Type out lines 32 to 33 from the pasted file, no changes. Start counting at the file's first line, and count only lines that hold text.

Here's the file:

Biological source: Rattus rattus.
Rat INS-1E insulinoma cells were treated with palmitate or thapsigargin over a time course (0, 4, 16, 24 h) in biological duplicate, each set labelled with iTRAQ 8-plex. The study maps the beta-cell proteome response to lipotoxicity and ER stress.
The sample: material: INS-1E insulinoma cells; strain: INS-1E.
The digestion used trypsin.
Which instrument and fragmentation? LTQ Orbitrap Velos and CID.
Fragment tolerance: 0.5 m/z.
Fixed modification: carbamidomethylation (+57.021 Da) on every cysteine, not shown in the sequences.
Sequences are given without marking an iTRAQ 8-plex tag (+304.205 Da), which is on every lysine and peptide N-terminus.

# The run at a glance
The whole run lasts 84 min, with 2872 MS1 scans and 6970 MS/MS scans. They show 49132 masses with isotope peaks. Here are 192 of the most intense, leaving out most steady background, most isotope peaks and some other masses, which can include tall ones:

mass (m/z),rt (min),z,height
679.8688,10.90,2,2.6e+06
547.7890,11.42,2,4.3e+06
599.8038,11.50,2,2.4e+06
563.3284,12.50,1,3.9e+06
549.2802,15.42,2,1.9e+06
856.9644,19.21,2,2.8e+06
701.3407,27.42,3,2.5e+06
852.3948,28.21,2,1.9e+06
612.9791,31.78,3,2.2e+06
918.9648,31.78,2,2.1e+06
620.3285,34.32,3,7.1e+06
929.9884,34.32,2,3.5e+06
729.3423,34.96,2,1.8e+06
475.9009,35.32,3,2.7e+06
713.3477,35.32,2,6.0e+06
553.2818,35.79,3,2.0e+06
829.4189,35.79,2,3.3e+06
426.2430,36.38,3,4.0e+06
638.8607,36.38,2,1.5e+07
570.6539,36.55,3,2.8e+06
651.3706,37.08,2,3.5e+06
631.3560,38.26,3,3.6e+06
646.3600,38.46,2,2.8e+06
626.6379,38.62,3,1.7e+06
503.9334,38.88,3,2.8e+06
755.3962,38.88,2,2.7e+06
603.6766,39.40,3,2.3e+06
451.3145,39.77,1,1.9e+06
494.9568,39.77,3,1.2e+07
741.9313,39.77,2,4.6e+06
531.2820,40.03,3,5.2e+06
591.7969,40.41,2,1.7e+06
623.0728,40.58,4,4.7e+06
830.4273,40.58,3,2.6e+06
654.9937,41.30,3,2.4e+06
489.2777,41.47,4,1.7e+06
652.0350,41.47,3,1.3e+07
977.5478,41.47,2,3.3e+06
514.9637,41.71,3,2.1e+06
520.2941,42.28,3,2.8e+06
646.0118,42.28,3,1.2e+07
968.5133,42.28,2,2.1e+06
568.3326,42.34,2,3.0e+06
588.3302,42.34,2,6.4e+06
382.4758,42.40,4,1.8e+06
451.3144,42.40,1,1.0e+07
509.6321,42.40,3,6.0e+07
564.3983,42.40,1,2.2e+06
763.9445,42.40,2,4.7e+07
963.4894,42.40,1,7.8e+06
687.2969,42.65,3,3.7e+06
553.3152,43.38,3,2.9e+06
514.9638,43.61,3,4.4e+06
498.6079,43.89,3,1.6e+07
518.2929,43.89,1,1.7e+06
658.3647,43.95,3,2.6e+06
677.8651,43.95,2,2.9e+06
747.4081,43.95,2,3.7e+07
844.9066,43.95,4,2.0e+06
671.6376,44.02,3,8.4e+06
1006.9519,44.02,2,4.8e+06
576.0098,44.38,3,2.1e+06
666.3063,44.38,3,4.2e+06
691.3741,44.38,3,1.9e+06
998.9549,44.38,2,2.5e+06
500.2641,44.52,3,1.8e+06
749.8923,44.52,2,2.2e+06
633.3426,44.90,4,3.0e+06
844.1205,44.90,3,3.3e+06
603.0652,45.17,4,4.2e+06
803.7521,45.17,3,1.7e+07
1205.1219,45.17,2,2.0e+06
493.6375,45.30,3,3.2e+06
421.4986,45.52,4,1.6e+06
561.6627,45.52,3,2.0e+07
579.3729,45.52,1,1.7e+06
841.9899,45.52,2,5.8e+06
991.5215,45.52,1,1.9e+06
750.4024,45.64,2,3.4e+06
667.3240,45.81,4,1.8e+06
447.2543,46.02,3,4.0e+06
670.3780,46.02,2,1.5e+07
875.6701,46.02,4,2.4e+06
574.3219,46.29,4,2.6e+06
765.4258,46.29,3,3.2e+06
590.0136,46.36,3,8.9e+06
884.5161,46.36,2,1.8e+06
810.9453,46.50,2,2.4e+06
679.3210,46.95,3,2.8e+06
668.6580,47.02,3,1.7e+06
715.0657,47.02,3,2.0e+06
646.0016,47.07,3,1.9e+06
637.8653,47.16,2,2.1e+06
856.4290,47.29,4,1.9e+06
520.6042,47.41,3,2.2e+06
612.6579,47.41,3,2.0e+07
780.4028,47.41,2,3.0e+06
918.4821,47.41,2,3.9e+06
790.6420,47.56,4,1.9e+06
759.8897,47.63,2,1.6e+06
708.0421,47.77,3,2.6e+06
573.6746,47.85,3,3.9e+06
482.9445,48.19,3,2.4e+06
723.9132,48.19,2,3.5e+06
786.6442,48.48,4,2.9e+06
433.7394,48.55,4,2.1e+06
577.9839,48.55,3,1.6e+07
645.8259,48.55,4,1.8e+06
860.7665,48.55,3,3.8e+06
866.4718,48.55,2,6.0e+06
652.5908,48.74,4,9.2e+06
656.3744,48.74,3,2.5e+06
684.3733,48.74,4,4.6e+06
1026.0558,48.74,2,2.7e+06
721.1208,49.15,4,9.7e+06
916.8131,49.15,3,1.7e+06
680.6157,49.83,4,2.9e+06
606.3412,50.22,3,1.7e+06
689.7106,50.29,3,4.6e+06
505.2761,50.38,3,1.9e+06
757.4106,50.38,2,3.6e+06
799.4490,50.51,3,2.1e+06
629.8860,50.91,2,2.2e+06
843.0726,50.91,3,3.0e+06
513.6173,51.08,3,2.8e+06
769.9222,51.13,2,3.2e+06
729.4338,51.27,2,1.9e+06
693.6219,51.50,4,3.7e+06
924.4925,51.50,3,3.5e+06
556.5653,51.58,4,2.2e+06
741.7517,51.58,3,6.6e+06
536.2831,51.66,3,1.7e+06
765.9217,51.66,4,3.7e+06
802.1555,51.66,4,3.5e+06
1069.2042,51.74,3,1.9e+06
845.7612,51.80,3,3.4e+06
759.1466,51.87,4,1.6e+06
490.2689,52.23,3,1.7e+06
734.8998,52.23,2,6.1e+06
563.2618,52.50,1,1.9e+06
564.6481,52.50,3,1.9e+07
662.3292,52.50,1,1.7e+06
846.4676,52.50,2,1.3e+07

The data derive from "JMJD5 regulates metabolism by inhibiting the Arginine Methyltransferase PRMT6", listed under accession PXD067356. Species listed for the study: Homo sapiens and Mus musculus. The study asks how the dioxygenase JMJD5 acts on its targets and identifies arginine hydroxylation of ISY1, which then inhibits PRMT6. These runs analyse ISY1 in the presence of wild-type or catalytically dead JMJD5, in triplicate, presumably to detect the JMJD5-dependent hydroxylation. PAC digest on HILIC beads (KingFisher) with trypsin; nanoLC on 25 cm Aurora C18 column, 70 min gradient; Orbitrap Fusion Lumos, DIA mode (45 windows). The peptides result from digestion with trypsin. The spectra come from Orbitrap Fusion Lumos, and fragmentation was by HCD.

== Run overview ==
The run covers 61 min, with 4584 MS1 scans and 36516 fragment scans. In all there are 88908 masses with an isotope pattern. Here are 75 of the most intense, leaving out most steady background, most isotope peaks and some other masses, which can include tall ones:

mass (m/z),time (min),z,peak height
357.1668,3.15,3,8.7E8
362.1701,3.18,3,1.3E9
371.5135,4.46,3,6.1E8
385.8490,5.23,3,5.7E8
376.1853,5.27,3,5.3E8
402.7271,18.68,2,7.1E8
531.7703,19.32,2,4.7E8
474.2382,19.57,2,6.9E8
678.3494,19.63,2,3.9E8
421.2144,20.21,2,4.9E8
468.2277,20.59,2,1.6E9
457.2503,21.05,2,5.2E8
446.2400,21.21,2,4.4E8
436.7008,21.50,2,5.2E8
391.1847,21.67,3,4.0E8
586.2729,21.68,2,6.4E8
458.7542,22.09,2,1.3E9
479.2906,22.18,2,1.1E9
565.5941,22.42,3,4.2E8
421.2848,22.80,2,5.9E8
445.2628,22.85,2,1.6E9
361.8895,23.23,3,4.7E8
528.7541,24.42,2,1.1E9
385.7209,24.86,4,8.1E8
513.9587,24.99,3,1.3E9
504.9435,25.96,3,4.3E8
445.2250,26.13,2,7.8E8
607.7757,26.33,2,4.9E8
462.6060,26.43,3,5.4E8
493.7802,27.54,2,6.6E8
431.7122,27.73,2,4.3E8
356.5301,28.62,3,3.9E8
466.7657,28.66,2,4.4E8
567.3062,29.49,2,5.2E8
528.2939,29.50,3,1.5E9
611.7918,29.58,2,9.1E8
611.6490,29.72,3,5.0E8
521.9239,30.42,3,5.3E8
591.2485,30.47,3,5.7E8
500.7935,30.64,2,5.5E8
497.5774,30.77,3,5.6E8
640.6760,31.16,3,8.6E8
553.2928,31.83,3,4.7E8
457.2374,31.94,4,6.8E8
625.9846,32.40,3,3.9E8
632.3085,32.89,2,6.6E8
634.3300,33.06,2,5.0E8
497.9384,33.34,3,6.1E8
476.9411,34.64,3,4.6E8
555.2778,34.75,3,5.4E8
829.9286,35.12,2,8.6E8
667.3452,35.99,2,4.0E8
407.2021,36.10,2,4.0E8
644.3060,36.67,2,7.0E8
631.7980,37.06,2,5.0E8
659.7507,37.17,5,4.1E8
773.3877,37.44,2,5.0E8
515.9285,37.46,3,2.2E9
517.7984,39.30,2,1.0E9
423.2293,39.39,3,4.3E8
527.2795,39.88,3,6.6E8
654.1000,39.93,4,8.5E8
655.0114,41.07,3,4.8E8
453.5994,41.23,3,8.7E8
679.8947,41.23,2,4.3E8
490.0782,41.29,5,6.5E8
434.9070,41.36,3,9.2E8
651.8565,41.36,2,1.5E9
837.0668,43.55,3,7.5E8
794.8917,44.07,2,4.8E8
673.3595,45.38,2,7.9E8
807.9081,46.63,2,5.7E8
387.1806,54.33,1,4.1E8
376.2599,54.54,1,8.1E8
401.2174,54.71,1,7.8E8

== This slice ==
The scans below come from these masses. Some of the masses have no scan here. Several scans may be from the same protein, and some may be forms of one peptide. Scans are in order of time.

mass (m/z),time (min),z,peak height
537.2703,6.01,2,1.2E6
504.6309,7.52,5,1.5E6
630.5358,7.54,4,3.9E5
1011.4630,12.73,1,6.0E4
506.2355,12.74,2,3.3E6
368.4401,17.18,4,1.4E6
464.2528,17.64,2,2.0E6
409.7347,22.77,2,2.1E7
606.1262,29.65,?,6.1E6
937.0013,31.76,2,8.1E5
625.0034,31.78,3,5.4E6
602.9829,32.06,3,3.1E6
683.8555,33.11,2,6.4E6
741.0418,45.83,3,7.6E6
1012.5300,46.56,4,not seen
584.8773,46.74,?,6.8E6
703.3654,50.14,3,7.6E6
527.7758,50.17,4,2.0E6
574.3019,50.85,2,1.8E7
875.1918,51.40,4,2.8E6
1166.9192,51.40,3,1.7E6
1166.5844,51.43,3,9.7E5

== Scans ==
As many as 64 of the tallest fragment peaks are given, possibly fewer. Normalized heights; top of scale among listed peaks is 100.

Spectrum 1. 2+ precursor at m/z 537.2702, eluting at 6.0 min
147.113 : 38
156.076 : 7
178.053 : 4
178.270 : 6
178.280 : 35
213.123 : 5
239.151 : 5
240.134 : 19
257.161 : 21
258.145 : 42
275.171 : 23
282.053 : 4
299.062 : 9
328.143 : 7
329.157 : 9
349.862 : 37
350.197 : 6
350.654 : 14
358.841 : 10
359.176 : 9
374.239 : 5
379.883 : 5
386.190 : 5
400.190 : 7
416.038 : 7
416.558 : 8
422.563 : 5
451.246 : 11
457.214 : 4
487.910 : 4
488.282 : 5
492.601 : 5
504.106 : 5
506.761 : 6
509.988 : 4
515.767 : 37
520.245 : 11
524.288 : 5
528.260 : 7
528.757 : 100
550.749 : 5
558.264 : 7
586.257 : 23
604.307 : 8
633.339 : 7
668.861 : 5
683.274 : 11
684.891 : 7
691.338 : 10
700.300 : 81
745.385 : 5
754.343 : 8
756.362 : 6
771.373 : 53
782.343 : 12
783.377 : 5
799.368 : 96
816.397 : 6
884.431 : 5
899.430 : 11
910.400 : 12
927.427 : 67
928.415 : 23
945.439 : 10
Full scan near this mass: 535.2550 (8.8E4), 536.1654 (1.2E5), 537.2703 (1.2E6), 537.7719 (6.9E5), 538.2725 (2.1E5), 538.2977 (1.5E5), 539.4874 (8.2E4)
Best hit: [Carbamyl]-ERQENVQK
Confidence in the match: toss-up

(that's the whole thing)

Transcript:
651.3706,37.08,2,3.5e+06
631.3560,38.26,3,3.6e+06